News update 30 June 2014
This is our news update of Monday 30 June. Today, 1221 years ago, the Duke of Milan nearly defeated a force of Swiss halberdiers, chasing them of the battlefield. The battle saw the Duke trying to overcome the halberd squares with his cavalry, but to no avail. But when he decided to dismount his men and attack on foot, the Swiss halberd proved no match for the longer pikes of the Milanese troops. For the Swiss, it was a wake-up call that the halberd, while effective against certain cavalry, certainly had its weaknesses. It would not take long for them to incorporate the pike as the main weapon in their squares, though alongside the halberd, which remained in use for quite some time. Read more about the battle in Medieval Warfare II-3. Moreover, Swiss units, tactics and victories will feature prominently in our upcoming issue Medieval Warfare IV-4, which will be out around the end of July.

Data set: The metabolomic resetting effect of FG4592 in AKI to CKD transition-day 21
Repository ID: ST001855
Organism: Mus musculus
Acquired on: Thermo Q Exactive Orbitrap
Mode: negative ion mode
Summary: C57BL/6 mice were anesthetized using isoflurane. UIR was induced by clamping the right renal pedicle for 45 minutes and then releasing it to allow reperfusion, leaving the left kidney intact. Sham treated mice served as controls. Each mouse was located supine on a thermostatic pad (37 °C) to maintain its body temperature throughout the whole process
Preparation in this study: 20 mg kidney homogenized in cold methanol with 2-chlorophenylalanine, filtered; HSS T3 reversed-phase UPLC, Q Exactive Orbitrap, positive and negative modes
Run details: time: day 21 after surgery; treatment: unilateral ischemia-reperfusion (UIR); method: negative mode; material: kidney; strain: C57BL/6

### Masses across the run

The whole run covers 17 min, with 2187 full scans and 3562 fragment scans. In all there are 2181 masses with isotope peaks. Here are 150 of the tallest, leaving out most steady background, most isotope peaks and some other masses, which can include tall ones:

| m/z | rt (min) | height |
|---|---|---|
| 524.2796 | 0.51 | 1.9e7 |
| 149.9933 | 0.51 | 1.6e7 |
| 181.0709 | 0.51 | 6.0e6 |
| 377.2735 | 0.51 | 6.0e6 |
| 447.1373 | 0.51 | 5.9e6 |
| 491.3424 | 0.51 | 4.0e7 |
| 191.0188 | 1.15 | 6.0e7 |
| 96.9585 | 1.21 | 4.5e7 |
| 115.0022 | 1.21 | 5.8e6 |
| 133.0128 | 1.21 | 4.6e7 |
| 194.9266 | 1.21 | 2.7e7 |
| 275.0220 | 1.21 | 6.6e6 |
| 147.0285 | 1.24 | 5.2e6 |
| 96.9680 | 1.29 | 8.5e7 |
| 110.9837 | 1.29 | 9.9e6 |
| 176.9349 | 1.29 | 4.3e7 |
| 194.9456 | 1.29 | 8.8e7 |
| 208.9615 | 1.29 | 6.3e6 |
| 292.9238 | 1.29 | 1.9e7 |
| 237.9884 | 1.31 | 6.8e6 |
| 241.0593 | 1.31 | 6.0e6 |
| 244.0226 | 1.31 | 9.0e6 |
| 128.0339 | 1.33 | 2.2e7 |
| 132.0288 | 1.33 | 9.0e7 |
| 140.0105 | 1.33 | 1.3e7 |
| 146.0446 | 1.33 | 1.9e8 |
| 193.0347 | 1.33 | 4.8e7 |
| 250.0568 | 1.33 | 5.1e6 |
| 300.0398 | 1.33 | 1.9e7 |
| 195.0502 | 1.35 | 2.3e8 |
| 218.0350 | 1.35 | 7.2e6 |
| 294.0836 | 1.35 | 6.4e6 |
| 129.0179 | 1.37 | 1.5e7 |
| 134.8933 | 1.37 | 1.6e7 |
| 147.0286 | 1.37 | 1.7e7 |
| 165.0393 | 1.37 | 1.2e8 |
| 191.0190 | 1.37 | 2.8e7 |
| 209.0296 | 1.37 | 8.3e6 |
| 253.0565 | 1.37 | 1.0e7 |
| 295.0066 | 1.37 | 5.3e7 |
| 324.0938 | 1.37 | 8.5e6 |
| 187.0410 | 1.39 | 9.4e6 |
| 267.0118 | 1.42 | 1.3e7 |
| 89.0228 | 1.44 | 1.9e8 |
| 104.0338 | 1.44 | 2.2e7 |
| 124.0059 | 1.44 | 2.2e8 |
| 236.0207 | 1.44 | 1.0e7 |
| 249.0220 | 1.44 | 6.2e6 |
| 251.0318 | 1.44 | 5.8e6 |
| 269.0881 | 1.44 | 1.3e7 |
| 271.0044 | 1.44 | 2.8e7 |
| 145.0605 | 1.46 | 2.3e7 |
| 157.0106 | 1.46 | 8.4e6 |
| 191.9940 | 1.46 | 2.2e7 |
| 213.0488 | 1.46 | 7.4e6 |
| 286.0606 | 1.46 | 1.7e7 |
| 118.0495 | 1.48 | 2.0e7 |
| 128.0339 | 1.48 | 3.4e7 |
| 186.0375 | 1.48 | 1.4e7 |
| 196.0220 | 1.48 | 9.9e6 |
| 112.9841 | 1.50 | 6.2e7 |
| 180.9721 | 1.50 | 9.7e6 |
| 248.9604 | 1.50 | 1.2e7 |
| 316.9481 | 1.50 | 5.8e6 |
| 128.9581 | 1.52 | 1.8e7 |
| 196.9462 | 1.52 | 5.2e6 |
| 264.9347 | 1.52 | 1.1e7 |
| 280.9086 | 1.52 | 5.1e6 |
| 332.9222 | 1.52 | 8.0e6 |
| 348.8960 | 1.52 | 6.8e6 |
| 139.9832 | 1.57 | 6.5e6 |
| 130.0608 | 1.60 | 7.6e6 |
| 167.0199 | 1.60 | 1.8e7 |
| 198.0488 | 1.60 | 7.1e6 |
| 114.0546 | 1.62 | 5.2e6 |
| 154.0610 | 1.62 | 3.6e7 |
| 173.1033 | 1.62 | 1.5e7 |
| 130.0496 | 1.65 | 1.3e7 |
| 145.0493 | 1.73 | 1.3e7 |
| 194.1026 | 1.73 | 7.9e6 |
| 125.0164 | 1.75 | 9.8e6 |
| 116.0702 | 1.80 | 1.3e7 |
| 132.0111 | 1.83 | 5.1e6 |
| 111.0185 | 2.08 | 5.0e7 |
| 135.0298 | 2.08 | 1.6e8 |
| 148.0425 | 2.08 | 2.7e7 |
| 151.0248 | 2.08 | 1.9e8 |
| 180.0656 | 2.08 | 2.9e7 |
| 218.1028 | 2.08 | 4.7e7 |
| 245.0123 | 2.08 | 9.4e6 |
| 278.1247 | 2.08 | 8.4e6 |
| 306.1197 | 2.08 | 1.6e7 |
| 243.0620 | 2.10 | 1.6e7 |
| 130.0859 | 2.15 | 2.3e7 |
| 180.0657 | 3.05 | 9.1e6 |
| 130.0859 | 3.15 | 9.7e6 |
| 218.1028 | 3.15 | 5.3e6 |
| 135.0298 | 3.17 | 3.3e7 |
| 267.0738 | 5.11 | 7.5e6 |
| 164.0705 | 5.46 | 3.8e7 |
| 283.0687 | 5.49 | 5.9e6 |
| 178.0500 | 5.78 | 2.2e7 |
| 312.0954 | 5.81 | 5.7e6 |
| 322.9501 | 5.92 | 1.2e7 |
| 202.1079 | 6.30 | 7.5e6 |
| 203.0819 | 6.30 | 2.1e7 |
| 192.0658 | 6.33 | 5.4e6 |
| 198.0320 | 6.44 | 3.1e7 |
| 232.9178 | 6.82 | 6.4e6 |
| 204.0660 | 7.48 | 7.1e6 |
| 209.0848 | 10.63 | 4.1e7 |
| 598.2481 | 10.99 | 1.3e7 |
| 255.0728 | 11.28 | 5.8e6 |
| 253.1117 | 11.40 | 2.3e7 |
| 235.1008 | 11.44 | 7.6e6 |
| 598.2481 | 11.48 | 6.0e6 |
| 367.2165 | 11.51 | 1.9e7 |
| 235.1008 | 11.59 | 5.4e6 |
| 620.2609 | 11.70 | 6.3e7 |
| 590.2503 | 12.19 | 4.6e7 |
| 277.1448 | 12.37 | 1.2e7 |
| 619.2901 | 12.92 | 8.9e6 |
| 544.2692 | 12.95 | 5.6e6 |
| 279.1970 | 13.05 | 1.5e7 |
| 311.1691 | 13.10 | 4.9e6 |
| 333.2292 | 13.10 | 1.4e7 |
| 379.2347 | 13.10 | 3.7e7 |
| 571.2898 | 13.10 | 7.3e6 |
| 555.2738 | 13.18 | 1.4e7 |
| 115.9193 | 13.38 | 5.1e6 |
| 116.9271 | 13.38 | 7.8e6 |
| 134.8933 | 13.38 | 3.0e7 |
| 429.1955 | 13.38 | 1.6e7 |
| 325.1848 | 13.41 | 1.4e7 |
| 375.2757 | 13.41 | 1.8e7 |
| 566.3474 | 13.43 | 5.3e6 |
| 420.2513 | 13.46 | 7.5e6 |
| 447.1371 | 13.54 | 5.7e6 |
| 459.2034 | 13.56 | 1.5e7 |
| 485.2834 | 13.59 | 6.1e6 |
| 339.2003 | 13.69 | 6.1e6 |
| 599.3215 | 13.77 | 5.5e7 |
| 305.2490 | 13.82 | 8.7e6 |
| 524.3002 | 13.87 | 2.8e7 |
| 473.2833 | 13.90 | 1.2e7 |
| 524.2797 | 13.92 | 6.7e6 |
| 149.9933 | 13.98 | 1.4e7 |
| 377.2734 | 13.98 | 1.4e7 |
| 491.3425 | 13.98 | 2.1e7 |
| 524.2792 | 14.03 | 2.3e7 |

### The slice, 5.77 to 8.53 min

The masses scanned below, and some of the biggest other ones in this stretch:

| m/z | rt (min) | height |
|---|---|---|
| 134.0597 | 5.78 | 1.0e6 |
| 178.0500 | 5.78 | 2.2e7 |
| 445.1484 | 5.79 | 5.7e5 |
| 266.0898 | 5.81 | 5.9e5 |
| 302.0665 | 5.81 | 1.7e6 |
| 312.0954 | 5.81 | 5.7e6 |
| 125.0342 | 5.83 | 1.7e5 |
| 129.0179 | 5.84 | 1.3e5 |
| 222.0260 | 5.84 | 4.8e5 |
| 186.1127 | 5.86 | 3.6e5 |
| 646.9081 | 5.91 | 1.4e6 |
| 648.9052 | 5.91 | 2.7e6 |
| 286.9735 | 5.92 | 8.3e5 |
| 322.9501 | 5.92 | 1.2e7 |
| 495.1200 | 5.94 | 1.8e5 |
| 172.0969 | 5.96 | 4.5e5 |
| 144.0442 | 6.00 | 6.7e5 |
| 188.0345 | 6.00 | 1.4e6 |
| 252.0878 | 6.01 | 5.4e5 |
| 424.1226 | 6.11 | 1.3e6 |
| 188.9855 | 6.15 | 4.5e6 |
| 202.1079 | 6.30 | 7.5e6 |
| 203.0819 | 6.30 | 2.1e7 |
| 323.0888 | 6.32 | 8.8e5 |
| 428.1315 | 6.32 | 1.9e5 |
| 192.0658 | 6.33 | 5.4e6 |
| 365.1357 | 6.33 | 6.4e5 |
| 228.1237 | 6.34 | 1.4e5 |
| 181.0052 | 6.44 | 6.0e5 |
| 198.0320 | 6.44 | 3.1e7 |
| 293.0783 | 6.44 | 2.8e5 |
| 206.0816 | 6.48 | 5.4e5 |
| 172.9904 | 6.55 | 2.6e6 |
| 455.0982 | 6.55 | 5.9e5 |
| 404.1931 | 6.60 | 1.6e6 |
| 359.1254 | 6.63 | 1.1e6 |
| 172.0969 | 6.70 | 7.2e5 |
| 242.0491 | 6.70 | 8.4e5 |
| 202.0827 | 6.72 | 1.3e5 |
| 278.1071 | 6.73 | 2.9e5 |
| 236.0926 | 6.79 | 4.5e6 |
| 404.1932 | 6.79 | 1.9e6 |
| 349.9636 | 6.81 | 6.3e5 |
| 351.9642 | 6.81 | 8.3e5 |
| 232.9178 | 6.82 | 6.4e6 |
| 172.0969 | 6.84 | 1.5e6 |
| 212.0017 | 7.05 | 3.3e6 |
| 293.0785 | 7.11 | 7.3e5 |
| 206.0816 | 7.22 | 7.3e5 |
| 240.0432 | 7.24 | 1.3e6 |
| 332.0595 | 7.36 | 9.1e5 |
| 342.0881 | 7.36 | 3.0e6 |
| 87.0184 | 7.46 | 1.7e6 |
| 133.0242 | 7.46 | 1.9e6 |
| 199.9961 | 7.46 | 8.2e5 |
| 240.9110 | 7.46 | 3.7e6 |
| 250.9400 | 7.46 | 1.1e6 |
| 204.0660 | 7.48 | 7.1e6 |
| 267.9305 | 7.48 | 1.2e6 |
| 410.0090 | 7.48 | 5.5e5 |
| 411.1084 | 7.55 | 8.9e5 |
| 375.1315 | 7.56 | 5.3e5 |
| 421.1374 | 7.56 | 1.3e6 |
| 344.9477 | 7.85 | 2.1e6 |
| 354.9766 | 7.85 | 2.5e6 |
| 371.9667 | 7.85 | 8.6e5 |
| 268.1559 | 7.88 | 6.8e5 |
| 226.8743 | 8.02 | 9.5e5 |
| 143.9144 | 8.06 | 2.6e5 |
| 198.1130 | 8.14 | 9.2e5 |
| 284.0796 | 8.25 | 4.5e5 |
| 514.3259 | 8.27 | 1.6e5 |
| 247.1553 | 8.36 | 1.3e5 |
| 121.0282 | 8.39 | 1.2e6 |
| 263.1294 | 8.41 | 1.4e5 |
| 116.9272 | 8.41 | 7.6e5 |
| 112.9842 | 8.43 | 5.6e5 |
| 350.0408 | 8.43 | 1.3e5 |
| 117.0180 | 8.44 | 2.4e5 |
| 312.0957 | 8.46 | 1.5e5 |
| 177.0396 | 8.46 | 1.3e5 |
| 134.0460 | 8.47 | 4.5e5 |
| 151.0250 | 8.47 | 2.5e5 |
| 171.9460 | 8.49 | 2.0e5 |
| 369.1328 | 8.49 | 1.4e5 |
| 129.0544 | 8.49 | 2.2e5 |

Also of interest:
- A study a while back has determined that as much as 0.5 per cent of the World’s population might be related to the infamous Mongol war leader Genghis Khan. This was due to the fact that high-ranking Mongols were allowed to pick their share of women to rape. With so many local men having been killed, it is likely that quite a lot of people living in the former Mongol empire have some genetic ties to either Genghis, or another high-ranking Mongol. For more information, see this page. We do have one man living here in the Netherlands who claims to be a direct descendant, but even if true, this claim might not be as impressive as it may seem.
- Tomorrow, 1 July, marks the 1462-year anniversary of the Battle of Taginae, during which the Byzantines under commander Narses defeated the Ostrogoth in Italy, mortally wounding King Totila in the process. He battle marked a short revival of Byzantine rule, but not soon thereafter, the Lombards would start a long war, which ended with most of Italy in their hands. One of our upcoming issues, Medieval Warfare IV-6 will focus on these Byzantine-Lombard Wars.
On a different note:
The people here at Zutphen, the city where Medieval Warfare has its office, have their own translation of floating fortress. You cannot deny them creativity, even if a hardcore historian cannot look at it without shaking his head.